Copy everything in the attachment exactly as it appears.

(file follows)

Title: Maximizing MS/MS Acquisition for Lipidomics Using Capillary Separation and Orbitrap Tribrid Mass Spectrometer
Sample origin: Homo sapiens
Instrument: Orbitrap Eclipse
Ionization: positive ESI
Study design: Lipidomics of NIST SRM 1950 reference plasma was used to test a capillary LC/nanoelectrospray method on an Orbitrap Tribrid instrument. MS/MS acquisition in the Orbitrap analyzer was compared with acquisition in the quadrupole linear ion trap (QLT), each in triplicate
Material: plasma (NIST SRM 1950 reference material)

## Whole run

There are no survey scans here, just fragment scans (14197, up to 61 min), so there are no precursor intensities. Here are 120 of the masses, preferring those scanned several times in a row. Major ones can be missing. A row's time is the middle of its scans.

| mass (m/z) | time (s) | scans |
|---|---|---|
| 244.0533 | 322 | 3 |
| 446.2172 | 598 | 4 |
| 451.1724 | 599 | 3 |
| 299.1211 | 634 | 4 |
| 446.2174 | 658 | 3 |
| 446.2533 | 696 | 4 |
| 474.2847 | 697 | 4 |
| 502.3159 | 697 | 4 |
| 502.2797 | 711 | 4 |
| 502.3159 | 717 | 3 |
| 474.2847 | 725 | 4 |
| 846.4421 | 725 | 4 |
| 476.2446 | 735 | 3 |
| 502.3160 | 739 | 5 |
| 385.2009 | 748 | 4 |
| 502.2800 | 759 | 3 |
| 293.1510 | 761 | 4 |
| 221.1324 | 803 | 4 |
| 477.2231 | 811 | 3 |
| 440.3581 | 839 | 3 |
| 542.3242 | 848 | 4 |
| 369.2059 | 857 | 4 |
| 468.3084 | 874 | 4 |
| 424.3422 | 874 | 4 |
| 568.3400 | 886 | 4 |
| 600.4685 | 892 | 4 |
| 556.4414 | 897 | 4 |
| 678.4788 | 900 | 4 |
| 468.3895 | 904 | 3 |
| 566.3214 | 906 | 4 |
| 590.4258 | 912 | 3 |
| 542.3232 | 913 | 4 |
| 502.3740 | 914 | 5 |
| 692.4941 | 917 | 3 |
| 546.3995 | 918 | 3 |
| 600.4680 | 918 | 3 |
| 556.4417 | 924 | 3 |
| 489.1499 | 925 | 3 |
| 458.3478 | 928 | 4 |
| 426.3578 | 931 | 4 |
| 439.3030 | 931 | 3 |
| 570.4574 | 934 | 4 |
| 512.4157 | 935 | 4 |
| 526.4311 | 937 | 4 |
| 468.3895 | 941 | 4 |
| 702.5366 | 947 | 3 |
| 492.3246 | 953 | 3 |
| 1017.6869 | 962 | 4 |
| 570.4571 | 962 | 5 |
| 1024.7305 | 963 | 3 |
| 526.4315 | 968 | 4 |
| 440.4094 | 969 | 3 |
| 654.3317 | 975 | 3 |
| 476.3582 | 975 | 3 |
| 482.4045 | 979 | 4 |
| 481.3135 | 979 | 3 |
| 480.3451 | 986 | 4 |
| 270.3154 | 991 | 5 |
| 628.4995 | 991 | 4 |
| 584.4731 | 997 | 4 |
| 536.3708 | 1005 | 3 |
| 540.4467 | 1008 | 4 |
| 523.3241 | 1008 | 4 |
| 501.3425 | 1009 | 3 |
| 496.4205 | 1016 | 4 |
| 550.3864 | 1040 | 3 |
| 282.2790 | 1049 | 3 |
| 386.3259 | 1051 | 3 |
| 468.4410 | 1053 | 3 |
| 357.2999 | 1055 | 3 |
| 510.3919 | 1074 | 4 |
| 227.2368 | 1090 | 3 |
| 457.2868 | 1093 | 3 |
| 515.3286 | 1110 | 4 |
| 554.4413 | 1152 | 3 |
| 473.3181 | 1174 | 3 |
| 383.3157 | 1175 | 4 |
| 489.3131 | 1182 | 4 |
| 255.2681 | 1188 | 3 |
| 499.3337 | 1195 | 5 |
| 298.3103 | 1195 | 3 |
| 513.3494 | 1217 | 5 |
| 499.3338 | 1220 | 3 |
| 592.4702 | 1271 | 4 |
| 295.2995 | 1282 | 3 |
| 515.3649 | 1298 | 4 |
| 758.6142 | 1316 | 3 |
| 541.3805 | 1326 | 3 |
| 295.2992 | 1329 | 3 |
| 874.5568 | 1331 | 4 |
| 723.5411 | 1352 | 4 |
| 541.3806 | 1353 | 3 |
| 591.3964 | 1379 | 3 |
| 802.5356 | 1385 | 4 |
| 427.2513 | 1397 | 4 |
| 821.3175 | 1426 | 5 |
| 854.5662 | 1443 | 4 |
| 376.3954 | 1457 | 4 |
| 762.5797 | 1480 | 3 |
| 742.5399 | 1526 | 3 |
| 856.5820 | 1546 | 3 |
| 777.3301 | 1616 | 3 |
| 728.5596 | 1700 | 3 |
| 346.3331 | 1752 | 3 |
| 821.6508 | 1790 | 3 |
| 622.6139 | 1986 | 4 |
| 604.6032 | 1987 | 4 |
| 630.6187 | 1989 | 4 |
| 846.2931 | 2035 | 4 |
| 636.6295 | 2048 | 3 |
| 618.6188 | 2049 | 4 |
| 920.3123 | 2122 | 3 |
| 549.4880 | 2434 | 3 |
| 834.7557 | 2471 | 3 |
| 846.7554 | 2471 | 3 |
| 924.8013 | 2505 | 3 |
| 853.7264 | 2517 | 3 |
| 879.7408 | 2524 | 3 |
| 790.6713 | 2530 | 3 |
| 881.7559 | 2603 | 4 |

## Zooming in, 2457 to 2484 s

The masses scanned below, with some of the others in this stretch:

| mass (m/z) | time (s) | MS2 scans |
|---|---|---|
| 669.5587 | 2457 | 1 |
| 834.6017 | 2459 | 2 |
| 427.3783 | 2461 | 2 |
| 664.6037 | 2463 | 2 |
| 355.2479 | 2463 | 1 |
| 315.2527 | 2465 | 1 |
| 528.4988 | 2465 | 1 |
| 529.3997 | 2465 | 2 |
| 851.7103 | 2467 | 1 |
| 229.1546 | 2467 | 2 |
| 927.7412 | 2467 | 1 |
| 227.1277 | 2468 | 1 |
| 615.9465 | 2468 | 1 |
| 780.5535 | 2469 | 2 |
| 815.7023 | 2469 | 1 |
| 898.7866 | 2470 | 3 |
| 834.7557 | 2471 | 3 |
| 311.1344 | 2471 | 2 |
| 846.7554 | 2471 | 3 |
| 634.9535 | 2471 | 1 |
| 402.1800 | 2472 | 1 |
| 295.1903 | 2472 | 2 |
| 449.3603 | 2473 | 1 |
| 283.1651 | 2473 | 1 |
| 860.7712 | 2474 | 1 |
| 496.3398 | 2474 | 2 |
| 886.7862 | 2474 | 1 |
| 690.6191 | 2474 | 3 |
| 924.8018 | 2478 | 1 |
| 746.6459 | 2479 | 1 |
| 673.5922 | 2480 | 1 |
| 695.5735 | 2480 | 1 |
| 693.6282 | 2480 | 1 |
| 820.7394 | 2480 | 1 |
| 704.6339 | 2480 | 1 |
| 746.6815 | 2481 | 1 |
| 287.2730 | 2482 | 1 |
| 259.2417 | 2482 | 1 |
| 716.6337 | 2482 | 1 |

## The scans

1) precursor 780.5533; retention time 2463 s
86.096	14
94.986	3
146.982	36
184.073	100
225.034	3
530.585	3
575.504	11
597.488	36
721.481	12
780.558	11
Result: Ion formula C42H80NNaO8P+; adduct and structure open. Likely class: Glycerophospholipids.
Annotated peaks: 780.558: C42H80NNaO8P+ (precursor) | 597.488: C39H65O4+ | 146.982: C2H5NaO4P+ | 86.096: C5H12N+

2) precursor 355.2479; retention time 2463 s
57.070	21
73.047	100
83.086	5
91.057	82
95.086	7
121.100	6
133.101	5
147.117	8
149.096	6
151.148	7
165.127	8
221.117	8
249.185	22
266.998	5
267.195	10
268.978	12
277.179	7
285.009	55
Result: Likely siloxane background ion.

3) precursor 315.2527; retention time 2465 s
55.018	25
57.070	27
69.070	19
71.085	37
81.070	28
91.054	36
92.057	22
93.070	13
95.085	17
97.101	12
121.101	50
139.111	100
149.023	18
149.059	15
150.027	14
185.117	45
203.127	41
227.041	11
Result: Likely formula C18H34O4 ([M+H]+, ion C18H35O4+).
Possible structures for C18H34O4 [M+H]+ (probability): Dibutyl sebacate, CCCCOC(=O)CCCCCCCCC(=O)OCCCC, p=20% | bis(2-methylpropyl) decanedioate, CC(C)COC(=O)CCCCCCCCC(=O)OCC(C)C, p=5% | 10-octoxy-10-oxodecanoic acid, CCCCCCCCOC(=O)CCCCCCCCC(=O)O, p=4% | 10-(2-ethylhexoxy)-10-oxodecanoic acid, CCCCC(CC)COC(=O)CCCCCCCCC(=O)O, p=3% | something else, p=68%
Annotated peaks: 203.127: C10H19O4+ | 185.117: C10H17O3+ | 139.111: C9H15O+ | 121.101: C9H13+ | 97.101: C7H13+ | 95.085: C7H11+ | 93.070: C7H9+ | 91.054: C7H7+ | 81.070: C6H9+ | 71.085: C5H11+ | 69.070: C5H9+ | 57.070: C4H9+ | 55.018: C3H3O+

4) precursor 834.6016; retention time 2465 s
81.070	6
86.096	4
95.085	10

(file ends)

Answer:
Title: Maximizing MS/MS Acquisition for Lipidomics Using Capillary Separation and Orbitrap Tribrid Mass Spectrometer
Sample origin: Homo sapiens
Instrument: Orbitrap Eclipse
Ionization: positive ESI
Study design: Lipidomics of NIST SRM 1950 reference plasma was used to test a capillary LC/nanoelectrospray method on an Orbitrap Tribrid instrument. MS/MS acquisition in the Orbitrap analyzer was compared with acquisition in the quadrupole linear ion trap (QLT), each in triplicate
Material: plasma (NIST SRM 1950 reference material)

## Whole run

There are no survey scans here, just fragment scans (14197, up to 61 min), so there are no precursor intensities. Here are 120 of the masses, preferring those scanned several times in a row. Major ones can be missing. A row's time is the middle of its scans.

| mass (m/z) | time (s) | scans |
|---|---|---|
| 244.0533 | 322 | 3 |
| 446.2172 | 598 | 4 |
| 451.1724 | 599 | 3 |
| 299.1211 | 634 | 4 |
| 446.2174 | 658 | 3 |
| 446.2533 | 696 | 4 |
| 474.2847 | 697 | 4 |
| 502.3159 | 697 | 4 |
| 502.2797 | 711 | 4 |
| 502.3159 | 717 | 3 |
| 474.2847 | 725 | 4 |
| 846.4421 | 725 | 4 |
| 476.2446 | 735 | 3 |
| 502.3160 | 739 | 5 |
| 385.2009 | 748 | 4 |
| 502.2800 | 759 | 3 |
| 293.1510 | 761 | 4 |
| 221.1324 | 803 | 4 |
| 477.2231 | 811 | 3 |
| 440.3581 | 839 | 3 |
| 542.3242 | 848 | 4 |
| 369.2059 | 857 | 4 |
| 468.3084 | 874 | 4 |
| 424.3422 | 874 | 4 |
| 568.3400 | 886 | 4 |
| 600.4685 | 892 | 4 |
| 556.4414 | 897 | 4 |
| 678.4788 | 900 | 4 |
| 468.3895 | 904 | 3 |
| 566.3214 | 906 | 4 |
| 590.4258 | 912 | 3 |
| 542.3232 | 913 | 4 |
| 502.3740 | 914 | 5 |
| 692.4941 | 917 | 3 |
| 546.3995 | 918 | 3 |
| 600.4680 | 918 | 3 |
| 556.4417 | 924 | 3 |
| 489.1499 | 925 | 3 |
| 458.3478 | 928 | 4 |
| 426.3578 | 931 | 4 |
| 439.3030 | 931 | 3 |
| 570.4574 | 934 | 4 |
| 512.4157 | 935 | 4 |
| 526.4311 | 937 | 4 |
| 468.3895 | 941 | 4 |
| 702.5366 | 947 | 3 |
| 492.3246 | 953 | 3 |
| 1017.6869 | 962 | 4 |
| 570.4571 | 962 | 5 |
| 1024.7305 | 963 | 3 |
| 526.4315 | 968 | 4 |
| 440.4094 | 969 | 3 |
| 654.3317 | 975 | 3 |
| 476.3582 | 975 | 3 |
| 482.4045 | 979 | 4 |
| 481.3135 | 979 | 3 |
| 480.3451 | 986 | 4 |
| 270.3154 | 991 | 5 |
| 628.4995 | 991 | 4 |
| 584.4731 | 997 | 4 |
| 536.3708 | 1005 | 3 |
| 540.4467 | 1008 | 4 |
| 523.3241 | 1008 | 4 |
| 501.3425 | 1009 | 3 |
| 496.4205 | 1016 | 4 |
| 550.3864 | 1040 | 3 |
| 282.2790 | 1049 | 3 |
| 386.3259 | 1051 | 3 |
| 468.4410 | 1053 | 3 |
| 357.2999 | 1055 | 3 |
| 510.3919 | 1074 | 4 |
| 227.2368 | 1090 | 3 |
| 457.2868 | 1093 | 3 |
| 515.3286 | 1110 | 4 |
| 554.4413 | 1152 | 3 |
| 473.3181 | 1174 | 3 |
| 383.3157 | 1175 | 4 |
| 489.3131 | 1182 | 4 |
| 255.2681 | 1188 | 3 |
| 499.3337 | 1195 | 5 |
| 298.3103 | 1195 | 3 |
| 513.3494 | 1217 | 5 |
| 499.3338 | 1220 | 3 |
| 592.4702 | 1271 | 4 |
| 295.2995 | 1282 | 3 |
| 515.3649 | 1298 | 4 |
| 758.6142 | 1316 | 3 |
| 541.3805 | 1326 | 3 |
| 295.2992 | 1329 | 3 |
| 874.5568 | 1331 | 4 |
| 723.5411 | 1352 | 4 |
| 541.3806 | 1353 | 3 |
| 591.3964 | 1379 | 3 |
| 802.5356 | 1385 | 4 |
| 427.2513 | 1397 | 4 |
| 821.3175 | 1426 | 5 |
| 854.5662 | 1443 | 4 |
| 376.3954 | 1457 | 4 |
| 762.5797 | 1480 | 3 |
| 742.5399 | 1526 | 3 |
| 856.5820 | 1546 | 3 |
| 777.3301 | 1616 | 3 |
| 728.5596 | 1700 | 3 |
| 346.3331 | 1752 | 3 |
| 821.6508 | 1790 | 3 |
| 622.6139 | 1986 | 4 |
| 604.6032 | 1987 | 4 |
| 630.6187 | 1989 | 4 |
| 846.2931 | 2035 | 4 |
| 636.6295 | 2048 | 3 |
| 618.6188 | 2049 | 4 |
| 920.3123 | 2122 | 3 |
| 549.4880 | 2434 | 3 |
| 834.7557 | 2471 | 3 |
| 846.7554 | 2471 | 3 |
| 924.8013 | 2505 | 3 |
| 853.7264 | 2517 | 3 |
| 879.7408 | 2524 | 3 |
| 790.6713 | 2530 | 3 |
| 881.7559 | 2603 | 4 |

## Zooming in, 2457 to 2484 s

The masses scanned below, with some of the others in this stretch:

| mass (m/z) | time (s) | MS2 scans |
|---|---|---|
| 669.5587 | 2457 | 1 |
| 834.6017 | 2459 | 2 |
| 427.3783 | 2461 | 2 |
| 664.6037 | 2463 | 2 |
| 355.2479 | 2463 | 1 |
| 315.2527 | 2465 | 1 |
| 528.4988 | 2465 | 1 |
| 529.3997 | 2465 | 2 |
| 851.7103 | 2467 | 1 |
| 229.1546 | 2467 | 2 |
| 927.7412 | 2467 | 1 |
| 227.1277 | 2468 | 1 |
| 615.9465 | 2468 | 1 |
| 780.5535 | 2469 | 2 |
| 815.7023 | 2469 | 1 |
| 898.7866 | 2470 | 3 |
| 834.7557 | 2471 | 3 |
| 311.1344 | 2471 | 2 |
| 846.7554 | 2471 | 3 |
| 634.9535 | 2471 | 1 |
| 402.1800 | 2472 | 1 |
| 295.1903 | 2472 | 2 |
| 449.3603 | 2473 | 1 |
| 283.1651 | 2473 | 1 |
| 860.7712 | 2474 | 1 |
| 496.3398 | 2474 | 2 |
| 886.7862 | 2474 | 1 |
| 690.6191 | 2474 | 3 |
| 924.8018 | 2478 | 1 |
| 746.6459 | 2479 | 1 |
| 673.5922 | 2480 | 1 |
| 695.5735 | 2480 | 1 |
| 693.6282 | 2480 | 1 |
| 820.7394 | 2480 | 1 |
| 704.6339 | 2480 | 1 |
| 746.6815 | 2481 | 1 |
| 287.2730 | 2482 | 1 |
| 259.2417 | 2482 | 1 |
| 716.6337 | 2482 | 1 |

## The scans

1) precursor 780.5533; retention time 2463 s
86.096	14
94.986	3
146.982	36
184.073	100
225.034	3
530.585	3
575.504	11
597.488	36
721.481	12
780.558	11
Result: Ion formula C42H80NNaO8P+; adduct and structure open. Likely class: Glycerophospholipids.
Annotated peaks: 780.558: C42H80NNaO8P+ (precursor) | 597.488: C39H65O4+ | 146.982: C2H5NaO4P+ | 86.096: C5H12N+

2) precursor 355.2479; retention time 2463 s
57.070	21
73.047	100
83.086	5
91.057	82
95.086	7
121.100	6
133.101	5
147.117	8
149.096	6
151.148	7
165.127	8
221.117	8
249.185	22
266.998	5
267.195	10
268.978	12
277.179	7
285.009	55
Result: Likely siloxane background ion.

3) precursor 315.2527; retention time 2465 s
55.018	25
57.070	27
69.070	19
71.085	37
81.070	28
91.054	36
92.057	22
93.070	13
95.085	17
97.101	12
121.101	50
139.111	100
149.023	18
149.059	15
150.027	14
185.117	45
203.127	41
227.041	11
Result: Likely formula C18H34O4 ([M+H]+, ion C18H35O4+).
Possible structures for C18H34O4 [M+H]+ (probability): Dibutyl sebacate, CCCCOC(=O)CCCCCCCCC(=O)OCCCC, p=20% | bis(2-methylpropyl) decanedioate, CC(C)COC(=O)CCCCCCCCC(=O)OCC(C)C, p=5% | 10-octoxy-10-oxodecanoic acid, CCCCCCCCOC(=O)CCCCCCCCC(=O)O, p=4% | 10-(2-ethylhexoxy)-10-oxodecanoic acid, CCCCC(CC)COC(=O)CCCCCCCCC(=O)O, p=3% | something else, p=68%
Annotated peaks: 203.127: C10H19O4+ | 185.117: C10H17O3+ | 139.111: C9H15O+ | 121.101: C9H13+ | 97.101: C7H13+ | 95.085: C7H11+ | 93.070: C7H9+ | 91.054: C7H7+ | 81.070: C6H9+ | 71.085: C5H11+ | 69.070: C5H9+ | 57.070: C4H9+ | 55.018: C3H3O+

4) precursor 834.6016; retention time 2465 s
81.070	6
86.096	4
95.085	10